Extreme Ironing Under Ice

Note: I did this ice dive in 2003, and submitted this report to the Extreme Ironing Bureau. It featured in the Extreme Ironing record book.


Map of the location in relation to the Great Lakes
This event combines the best of art, technology, and extreme sport. I am spending this winter in Wisconsin, and so I travelled north to a flooded quarry in a remote part of the state. The nearest "town" is called Amberg. It lies at one end of the peninsular that separates Lake Superior from Lake Michigan. There isn't much there until you reach the Canadian border at Sault Sainte Marie.

Anyhow, my project has been to saw a hole in the ice, scuba dive under it with the appropriate gear, harness, and surface support team, and iron my shirt on the ice sheet above me. The iron was a Black & Decker Quick 'n' Easy 410, and the board was a wooden frame around which the shirt was buttoned. Thus, when placed against the ice above me, I effectively combined the ice sheet with the frame into an ironing board. As you can see, this study makes the artistic statement that the technology of ironing should meld with Nature herself.

Sawing a hole in the ice
After arriving at the quarry we cleared the ice of snow and commenced sawing a triangular hole. An old-style lumber saw (here shown point first in the snow behind the hole) was used for the first edge but we found it was much more effective to use a chain saw, which we used to complete the other two sides. We also shovelled some radial lines from the hole. This meant that if the divers - myself and the photographer - became separated from our tether ropes, we could see the bright lines above us and follow them back to our entry point.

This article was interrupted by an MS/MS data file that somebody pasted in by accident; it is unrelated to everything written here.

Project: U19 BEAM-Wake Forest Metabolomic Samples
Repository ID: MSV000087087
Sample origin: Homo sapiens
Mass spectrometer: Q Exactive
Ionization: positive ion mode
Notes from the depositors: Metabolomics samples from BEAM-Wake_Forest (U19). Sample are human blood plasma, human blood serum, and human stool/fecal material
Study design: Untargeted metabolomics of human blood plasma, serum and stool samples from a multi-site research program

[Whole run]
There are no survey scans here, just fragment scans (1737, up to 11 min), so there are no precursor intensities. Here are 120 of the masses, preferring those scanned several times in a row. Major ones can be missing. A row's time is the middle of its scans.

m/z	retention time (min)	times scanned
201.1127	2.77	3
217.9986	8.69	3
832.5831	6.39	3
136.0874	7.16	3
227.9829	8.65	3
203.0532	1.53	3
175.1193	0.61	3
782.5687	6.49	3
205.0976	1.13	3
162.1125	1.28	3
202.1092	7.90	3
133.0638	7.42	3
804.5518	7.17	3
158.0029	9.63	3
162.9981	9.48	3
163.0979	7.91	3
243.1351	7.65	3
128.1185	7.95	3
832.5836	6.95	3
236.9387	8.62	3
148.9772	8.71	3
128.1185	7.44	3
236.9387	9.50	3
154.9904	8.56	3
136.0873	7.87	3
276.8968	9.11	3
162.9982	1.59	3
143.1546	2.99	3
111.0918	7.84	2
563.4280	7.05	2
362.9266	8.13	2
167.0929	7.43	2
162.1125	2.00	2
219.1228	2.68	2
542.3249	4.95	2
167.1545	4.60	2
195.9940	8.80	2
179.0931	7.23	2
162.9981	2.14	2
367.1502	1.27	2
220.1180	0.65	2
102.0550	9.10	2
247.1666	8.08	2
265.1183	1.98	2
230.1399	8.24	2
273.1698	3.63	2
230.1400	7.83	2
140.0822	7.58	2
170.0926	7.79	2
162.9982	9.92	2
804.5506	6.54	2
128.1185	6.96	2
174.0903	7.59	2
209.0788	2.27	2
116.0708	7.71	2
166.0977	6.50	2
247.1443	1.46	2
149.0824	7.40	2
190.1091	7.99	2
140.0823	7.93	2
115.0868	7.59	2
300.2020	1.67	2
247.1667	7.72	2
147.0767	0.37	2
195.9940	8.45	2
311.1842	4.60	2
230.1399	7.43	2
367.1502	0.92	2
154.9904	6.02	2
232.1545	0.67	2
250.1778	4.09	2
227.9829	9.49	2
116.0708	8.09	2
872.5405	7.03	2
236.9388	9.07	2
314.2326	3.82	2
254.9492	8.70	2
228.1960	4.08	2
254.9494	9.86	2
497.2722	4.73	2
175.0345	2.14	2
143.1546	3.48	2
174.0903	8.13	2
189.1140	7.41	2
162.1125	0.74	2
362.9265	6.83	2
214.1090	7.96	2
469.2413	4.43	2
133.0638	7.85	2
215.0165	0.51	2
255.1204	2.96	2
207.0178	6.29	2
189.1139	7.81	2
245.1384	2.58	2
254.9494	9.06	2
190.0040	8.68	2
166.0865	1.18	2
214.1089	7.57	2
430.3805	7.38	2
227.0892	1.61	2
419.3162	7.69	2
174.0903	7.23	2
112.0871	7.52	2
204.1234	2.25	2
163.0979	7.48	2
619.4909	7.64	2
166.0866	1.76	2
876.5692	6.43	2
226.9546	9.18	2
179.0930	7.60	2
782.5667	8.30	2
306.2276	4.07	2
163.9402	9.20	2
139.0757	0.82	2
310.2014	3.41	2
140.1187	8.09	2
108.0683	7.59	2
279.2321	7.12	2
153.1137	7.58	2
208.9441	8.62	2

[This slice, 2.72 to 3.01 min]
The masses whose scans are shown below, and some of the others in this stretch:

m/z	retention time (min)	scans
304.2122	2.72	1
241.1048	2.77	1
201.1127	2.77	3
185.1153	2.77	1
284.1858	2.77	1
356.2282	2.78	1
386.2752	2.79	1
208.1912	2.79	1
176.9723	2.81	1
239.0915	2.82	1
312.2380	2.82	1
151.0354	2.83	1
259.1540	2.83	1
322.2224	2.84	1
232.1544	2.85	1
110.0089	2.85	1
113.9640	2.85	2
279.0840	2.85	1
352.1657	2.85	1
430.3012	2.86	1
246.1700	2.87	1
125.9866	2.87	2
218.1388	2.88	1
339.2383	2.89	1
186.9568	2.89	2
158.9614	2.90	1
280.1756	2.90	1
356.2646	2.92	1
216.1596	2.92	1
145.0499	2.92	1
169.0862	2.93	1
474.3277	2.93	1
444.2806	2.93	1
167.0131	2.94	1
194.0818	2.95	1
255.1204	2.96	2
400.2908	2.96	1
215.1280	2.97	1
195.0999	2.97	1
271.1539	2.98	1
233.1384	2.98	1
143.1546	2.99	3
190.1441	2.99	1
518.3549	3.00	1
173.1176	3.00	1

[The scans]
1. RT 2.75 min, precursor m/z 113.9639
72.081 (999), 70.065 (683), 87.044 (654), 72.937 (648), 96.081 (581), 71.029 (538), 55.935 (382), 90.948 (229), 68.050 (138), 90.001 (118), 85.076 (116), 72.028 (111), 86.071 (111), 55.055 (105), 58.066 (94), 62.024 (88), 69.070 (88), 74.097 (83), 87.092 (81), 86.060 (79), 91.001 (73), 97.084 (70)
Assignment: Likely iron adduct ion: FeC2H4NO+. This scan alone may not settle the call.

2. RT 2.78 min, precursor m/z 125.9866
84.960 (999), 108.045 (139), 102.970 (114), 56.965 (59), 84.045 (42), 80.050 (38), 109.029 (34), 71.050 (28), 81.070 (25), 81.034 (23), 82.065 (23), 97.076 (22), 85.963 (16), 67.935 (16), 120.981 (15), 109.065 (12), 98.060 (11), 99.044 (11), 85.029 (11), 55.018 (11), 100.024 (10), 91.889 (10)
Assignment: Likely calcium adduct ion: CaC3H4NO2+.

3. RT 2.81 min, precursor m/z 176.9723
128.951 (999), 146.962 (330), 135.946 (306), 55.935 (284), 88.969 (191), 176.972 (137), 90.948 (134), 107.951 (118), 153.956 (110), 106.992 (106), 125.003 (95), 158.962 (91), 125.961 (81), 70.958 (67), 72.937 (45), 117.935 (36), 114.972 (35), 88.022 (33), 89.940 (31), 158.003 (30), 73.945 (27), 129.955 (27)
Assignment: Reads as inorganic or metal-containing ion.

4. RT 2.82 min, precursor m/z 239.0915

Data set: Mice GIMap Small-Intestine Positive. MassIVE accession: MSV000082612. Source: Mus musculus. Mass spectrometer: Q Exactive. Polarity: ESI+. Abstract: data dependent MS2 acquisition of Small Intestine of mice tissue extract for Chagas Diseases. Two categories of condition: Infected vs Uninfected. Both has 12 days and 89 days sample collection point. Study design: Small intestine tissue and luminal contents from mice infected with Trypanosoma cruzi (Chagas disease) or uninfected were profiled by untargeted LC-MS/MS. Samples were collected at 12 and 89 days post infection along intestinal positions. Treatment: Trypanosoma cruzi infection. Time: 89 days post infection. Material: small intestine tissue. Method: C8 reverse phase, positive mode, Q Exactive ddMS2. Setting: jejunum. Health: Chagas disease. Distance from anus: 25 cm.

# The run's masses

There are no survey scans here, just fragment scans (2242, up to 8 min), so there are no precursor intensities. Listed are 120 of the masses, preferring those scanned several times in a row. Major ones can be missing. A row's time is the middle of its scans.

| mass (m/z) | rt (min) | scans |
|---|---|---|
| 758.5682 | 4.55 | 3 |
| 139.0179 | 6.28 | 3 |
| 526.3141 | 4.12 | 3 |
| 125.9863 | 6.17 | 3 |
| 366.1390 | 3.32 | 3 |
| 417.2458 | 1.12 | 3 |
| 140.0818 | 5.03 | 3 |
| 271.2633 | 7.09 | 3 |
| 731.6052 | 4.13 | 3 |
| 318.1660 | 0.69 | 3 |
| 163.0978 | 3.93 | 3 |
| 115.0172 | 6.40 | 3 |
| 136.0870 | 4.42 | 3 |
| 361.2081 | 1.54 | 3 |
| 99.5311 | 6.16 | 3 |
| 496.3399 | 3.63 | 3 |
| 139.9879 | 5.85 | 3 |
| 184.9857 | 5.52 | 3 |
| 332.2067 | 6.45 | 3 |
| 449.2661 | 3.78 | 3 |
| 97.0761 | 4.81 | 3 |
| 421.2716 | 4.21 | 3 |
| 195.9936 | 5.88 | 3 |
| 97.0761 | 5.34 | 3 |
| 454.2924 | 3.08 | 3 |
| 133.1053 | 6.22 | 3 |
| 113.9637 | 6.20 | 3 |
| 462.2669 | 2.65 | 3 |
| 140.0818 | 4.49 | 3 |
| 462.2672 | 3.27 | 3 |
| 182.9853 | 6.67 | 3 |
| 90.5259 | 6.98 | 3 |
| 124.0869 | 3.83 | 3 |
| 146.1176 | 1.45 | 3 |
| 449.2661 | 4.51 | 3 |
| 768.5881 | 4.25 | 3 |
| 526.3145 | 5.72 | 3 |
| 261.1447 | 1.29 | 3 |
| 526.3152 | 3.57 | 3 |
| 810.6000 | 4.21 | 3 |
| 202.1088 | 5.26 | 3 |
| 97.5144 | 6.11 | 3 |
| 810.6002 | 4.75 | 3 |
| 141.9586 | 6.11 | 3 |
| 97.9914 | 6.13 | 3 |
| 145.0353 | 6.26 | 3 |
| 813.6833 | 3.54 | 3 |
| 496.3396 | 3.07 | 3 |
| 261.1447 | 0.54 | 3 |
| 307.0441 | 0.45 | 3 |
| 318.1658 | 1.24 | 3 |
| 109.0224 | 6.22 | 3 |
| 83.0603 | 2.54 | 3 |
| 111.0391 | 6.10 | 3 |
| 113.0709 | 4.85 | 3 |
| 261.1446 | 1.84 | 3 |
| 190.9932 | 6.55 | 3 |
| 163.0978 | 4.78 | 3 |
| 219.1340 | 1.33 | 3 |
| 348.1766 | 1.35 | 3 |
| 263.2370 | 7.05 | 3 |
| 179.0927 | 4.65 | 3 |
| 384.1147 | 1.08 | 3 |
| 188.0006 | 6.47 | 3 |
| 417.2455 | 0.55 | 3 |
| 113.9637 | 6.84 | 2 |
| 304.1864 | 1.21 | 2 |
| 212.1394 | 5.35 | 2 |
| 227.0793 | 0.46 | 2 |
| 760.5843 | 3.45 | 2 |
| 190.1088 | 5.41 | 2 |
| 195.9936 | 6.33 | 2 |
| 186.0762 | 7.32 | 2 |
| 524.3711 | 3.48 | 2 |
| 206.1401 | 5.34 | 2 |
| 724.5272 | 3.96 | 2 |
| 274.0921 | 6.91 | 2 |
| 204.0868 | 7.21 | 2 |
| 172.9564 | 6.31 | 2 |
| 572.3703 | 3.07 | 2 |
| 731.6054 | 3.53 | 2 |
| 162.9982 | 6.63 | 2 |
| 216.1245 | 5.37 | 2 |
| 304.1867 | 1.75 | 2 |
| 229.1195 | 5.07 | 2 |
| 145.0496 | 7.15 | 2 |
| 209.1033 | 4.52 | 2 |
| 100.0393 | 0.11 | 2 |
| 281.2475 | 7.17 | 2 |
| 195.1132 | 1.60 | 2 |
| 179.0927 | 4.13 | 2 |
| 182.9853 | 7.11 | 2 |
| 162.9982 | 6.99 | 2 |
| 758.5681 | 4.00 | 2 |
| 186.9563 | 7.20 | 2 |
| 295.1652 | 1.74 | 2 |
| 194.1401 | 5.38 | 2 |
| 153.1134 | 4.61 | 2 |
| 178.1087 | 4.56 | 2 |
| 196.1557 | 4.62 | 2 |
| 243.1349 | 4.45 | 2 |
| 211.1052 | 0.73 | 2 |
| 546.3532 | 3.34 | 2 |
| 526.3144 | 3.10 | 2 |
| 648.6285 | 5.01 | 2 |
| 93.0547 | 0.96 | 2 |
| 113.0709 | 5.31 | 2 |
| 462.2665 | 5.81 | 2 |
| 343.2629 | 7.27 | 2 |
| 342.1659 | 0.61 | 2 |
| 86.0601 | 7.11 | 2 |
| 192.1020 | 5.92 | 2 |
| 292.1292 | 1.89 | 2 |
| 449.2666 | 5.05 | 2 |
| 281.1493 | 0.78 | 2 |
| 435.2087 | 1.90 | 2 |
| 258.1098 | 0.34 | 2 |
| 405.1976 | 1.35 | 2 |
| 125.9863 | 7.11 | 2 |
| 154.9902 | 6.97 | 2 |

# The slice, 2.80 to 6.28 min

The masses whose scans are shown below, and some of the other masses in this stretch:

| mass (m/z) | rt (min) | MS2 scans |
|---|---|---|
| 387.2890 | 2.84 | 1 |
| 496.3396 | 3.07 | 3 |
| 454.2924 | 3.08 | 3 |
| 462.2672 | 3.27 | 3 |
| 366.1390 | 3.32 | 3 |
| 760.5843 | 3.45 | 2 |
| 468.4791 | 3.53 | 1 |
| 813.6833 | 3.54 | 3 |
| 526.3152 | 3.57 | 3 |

Ready to ice dive
Equipment included a vulcanised rubber drysuit and gloves, thermal undergarment, buoyancy compensator with tank and "pony" (emergency bail-out) bottle, harness and line, mask and fins, shears for cutting away any entanglements, compass, hoses and gauges, and 22 pounds of lead shot. Obviously there was no need for a snorkel.
Under the ice, commencing to iron, with some trout watching
Once in the hole I placed the frame, with the shirt around it, against the lower surface of the ice and commenced ironing. The fish above us are trout - there were about a dozen of them that were attracted by the activity. Our tether ropes are shown at right, leading back to the hole, and at lower right you can see the slab of ice that we cut out and nudged under the sheet. You can see it floating against the underside of the surface. I was careful to replace the slab afterwards, since deer are in the area and we didn't want them falling in. The ice is about 14 inches thick. 
Ironing a shirt underneath the ice sheet
These pictures give a better view of the iron itself. You can just make out the wooden frame inside the shirt. Visibility underwater was crystal clear - you could see about a hundred feet.
Frozen shirt after ironing
Brrr! This is the shirt after ironing. Due to the rapid formation of ice crystals, the shirt freezes in a few seconds. If you are quick enough you can stretch it into shape properly. I wasn't!

Credits

Team Credits: Thanks to Kevin Beck for taking the underwater photographs; Green Bay Scuba for organising the logistics and surface support at Amberg; The Underwater Connection of Milwaukee for the practice ice dives at Lannon Quarry; and the Urge to Submerge dive club and Diver's Delight of West Bend for the test run at Wallace Lake


Get me out of here